In this edition, This Week in History is going literary and celebrating the anniversary of several crucial moments in the history of world literature.
Since this week is also Veterans Day, I’d like to take a moment to thank the veterans who we usually honor here at This Week in History. Since we covered the history of Veterans Day last year, we’re keeping things fresh with a new roster of events, but feel free to revisit last year’s special edition. For now, let’s dive in!
On Nov. 14, 1851, 170 years ago, the American classic, “Moby-Dick,” was published in the United States.
Before the phrase, “Call me Ishmael” ever entered the American jargon, Herman Melville was a young sailor in the merchant marines of the U.S. Navy. Melville served in the South Seas, exploring several Polynesian islands and coming home with stories of thrilling adventures on the high seas. He decided to put pen to paper and tell his stories to the world. Unfortunately, few people wanted to listen.
“Moby-Dick,” the tragic epic of Captain Ahab’s quest for revenge against the giant whale who bit off his leg, was considered a flop at the time of its publication. Melville first published his story in London in October of the same year, then in New York a month later. Audiences were not impressed and Melville had to quit writing to find a job that would pay the bills.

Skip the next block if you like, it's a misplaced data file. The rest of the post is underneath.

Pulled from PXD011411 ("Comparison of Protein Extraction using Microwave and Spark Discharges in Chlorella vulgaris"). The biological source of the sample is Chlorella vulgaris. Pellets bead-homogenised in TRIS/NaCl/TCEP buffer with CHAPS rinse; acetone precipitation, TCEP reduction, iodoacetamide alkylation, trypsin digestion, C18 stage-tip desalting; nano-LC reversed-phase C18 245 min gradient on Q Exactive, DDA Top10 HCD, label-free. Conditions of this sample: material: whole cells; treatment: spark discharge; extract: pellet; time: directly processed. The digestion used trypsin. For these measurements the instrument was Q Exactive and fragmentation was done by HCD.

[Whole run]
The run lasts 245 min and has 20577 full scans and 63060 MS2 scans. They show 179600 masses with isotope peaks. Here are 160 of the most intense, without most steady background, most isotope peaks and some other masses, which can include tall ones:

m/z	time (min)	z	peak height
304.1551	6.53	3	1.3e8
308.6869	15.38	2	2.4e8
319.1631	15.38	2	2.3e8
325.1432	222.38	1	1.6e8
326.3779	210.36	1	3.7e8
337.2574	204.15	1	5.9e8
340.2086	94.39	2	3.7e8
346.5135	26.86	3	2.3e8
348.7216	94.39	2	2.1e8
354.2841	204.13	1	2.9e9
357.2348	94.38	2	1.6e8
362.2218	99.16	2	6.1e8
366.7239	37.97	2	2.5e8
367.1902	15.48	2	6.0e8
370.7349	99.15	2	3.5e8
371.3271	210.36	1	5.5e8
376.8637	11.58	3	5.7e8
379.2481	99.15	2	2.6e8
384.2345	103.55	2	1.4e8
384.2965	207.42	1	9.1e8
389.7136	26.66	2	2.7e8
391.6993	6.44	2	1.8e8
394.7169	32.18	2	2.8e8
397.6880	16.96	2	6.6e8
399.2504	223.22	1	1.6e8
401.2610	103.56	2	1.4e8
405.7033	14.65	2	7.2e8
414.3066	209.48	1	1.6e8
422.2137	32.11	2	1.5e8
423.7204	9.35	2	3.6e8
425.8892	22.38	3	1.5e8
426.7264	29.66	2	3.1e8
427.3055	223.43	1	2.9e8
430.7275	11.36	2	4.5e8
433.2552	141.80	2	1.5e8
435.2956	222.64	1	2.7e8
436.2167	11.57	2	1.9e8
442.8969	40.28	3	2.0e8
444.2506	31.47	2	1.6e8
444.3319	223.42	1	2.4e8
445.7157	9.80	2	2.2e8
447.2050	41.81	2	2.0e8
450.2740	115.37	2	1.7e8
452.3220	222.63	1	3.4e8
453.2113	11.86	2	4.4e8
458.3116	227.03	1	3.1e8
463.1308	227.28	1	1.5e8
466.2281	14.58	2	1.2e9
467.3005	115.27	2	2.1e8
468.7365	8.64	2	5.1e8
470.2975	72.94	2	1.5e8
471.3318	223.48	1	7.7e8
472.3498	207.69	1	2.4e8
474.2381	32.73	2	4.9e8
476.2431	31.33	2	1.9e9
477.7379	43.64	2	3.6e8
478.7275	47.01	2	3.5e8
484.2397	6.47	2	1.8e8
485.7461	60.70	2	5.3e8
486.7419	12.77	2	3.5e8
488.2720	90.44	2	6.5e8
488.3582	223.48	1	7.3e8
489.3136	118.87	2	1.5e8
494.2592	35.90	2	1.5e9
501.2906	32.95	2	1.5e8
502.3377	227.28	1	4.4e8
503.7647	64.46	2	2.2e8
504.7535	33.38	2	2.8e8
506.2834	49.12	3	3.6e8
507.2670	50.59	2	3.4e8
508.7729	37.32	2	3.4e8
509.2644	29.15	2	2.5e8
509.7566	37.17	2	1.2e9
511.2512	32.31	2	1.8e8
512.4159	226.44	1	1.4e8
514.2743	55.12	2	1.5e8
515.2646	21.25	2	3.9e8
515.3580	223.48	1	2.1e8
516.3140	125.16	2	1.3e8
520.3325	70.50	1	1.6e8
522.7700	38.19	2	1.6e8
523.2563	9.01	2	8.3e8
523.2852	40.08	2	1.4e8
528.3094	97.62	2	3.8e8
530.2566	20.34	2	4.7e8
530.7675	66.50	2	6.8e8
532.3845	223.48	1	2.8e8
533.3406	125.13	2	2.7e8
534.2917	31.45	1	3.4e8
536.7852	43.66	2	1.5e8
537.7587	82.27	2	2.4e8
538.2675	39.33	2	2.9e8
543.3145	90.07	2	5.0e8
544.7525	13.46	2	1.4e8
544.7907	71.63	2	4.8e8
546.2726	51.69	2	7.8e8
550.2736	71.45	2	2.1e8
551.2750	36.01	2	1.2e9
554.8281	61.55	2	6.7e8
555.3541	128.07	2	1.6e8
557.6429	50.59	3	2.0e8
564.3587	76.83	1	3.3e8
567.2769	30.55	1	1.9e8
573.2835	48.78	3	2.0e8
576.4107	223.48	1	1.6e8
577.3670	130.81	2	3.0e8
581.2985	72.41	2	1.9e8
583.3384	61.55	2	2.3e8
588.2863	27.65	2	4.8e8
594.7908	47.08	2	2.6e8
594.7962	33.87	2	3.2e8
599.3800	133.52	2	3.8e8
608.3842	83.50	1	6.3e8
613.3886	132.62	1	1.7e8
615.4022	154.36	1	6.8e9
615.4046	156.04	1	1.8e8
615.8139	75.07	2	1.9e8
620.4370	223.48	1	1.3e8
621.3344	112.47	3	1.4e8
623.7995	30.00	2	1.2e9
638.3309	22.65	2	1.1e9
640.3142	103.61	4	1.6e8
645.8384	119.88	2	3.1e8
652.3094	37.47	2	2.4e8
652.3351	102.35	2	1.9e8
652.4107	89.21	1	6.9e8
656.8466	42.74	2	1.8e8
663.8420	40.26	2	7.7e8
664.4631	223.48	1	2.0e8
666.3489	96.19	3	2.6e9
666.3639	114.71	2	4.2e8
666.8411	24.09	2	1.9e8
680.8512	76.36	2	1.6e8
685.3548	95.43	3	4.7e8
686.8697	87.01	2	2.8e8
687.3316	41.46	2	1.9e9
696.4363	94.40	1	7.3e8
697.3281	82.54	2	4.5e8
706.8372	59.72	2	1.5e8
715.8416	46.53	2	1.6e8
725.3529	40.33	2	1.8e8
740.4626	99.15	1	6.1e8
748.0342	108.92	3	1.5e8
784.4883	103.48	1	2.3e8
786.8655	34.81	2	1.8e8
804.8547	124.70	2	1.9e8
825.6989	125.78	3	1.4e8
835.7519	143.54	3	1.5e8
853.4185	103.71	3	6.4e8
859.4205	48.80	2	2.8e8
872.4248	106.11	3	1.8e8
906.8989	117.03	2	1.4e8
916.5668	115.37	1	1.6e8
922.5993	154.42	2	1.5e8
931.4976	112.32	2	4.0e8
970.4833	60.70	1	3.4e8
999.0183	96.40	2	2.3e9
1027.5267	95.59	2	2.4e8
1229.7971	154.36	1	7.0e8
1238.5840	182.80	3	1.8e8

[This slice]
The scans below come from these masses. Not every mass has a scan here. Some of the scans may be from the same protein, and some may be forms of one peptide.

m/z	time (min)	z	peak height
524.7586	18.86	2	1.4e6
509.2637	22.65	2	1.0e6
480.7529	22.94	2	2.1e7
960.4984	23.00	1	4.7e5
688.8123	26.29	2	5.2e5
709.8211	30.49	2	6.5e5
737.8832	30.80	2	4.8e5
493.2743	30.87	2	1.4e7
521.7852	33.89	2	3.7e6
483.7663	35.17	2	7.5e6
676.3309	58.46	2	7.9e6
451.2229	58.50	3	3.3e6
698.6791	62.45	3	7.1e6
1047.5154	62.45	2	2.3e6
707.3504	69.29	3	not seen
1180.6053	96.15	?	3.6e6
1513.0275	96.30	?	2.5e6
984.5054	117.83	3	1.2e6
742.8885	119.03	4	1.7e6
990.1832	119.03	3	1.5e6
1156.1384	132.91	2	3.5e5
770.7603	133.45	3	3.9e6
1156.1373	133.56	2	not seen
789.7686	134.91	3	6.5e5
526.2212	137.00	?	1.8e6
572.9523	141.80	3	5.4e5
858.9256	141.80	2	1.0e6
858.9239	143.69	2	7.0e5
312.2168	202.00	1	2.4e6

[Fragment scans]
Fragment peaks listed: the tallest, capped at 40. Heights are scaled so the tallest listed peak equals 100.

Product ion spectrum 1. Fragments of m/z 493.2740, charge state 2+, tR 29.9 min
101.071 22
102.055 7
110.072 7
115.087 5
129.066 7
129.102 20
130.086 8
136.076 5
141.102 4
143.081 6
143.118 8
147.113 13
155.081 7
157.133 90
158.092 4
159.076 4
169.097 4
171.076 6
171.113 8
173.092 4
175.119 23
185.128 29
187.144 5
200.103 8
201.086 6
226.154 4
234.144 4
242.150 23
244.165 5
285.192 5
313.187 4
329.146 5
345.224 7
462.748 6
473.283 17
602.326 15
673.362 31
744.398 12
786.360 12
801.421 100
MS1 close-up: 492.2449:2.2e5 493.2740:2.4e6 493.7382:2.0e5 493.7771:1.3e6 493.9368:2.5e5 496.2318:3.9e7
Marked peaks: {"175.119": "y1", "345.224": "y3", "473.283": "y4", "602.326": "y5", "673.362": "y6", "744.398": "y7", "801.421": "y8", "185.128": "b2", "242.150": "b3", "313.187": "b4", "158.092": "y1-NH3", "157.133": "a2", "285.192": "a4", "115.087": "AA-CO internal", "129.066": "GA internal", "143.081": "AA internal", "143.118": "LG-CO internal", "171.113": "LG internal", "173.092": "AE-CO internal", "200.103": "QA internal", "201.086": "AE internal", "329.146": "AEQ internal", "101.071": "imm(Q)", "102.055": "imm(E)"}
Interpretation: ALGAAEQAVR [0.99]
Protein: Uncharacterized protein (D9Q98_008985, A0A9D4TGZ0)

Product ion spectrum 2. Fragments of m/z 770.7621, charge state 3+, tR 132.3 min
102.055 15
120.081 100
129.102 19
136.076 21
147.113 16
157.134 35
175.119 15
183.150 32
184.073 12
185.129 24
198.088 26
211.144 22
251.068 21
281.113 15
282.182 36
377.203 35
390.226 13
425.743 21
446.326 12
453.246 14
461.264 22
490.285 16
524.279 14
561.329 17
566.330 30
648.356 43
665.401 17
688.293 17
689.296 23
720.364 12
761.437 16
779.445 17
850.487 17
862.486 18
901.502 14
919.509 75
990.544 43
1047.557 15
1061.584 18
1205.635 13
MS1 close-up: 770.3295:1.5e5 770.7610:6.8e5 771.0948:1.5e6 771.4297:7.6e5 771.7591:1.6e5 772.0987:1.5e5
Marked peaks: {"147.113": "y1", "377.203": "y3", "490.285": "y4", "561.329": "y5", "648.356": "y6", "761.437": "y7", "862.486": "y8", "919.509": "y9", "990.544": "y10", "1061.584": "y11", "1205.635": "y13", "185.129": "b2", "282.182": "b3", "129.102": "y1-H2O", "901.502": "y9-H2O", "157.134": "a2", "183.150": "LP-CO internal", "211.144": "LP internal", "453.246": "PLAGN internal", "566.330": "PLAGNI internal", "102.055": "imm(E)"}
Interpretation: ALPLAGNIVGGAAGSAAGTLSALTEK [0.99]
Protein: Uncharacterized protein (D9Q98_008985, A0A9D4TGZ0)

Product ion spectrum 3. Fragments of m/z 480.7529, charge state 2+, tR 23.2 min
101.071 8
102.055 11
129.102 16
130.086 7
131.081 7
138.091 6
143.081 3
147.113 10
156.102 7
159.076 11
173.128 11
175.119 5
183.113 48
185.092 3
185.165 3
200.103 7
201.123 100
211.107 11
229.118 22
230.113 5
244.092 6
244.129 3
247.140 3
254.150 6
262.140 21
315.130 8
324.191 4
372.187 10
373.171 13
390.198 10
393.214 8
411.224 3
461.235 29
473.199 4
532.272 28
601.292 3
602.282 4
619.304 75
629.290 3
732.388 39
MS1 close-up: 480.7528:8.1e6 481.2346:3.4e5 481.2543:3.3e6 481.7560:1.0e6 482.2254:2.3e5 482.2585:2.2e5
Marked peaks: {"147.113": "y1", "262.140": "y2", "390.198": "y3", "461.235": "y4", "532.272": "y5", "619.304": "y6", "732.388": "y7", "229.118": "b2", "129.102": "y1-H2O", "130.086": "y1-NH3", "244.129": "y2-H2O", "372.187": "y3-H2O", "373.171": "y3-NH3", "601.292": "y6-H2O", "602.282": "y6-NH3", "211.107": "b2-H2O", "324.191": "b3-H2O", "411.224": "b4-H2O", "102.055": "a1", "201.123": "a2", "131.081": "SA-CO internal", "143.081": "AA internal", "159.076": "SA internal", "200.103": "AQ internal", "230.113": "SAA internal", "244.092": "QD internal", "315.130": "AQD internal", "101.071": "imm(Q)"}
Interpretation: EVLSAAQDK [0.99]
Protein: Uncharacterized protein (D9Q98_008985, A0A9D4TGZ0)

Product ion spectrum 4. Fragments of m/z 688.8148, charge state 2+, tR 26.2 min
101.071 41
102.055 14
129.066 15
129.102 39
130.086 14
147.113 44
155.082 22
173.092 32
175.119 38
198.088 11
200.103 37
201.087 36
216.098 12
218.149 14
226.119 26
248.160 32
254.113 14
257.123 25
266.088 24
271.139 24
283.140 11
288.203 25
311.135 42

Fortunately for Melville, future generations rediscovered his work through a different lens, though not before his death. Whether you read it, pretended to read it in high school or just made fun of its title, “Moby-Dick” is a staple of American literature that remains a staple of public school reading lists nationwide.
On Nov. 11, 1852, 169 years ago, “Little Women” author, Louisa May Alcott published her first book.
Before Americans could ever fall in love with Jo, Meg, Beth and Amy March, the young Alcott was a struggling writer who worked to support her family. Like the March family, the Alcotts were a once-great family of Concord, Massachusetts who rubbed elbows with great thinkers like Ralph Waldo Emerson and Henry David Thoreau. Such influences made Alcott quite the progressive, particularly in women’s rights, as she faced several difficulties entering the literary world as a female writer.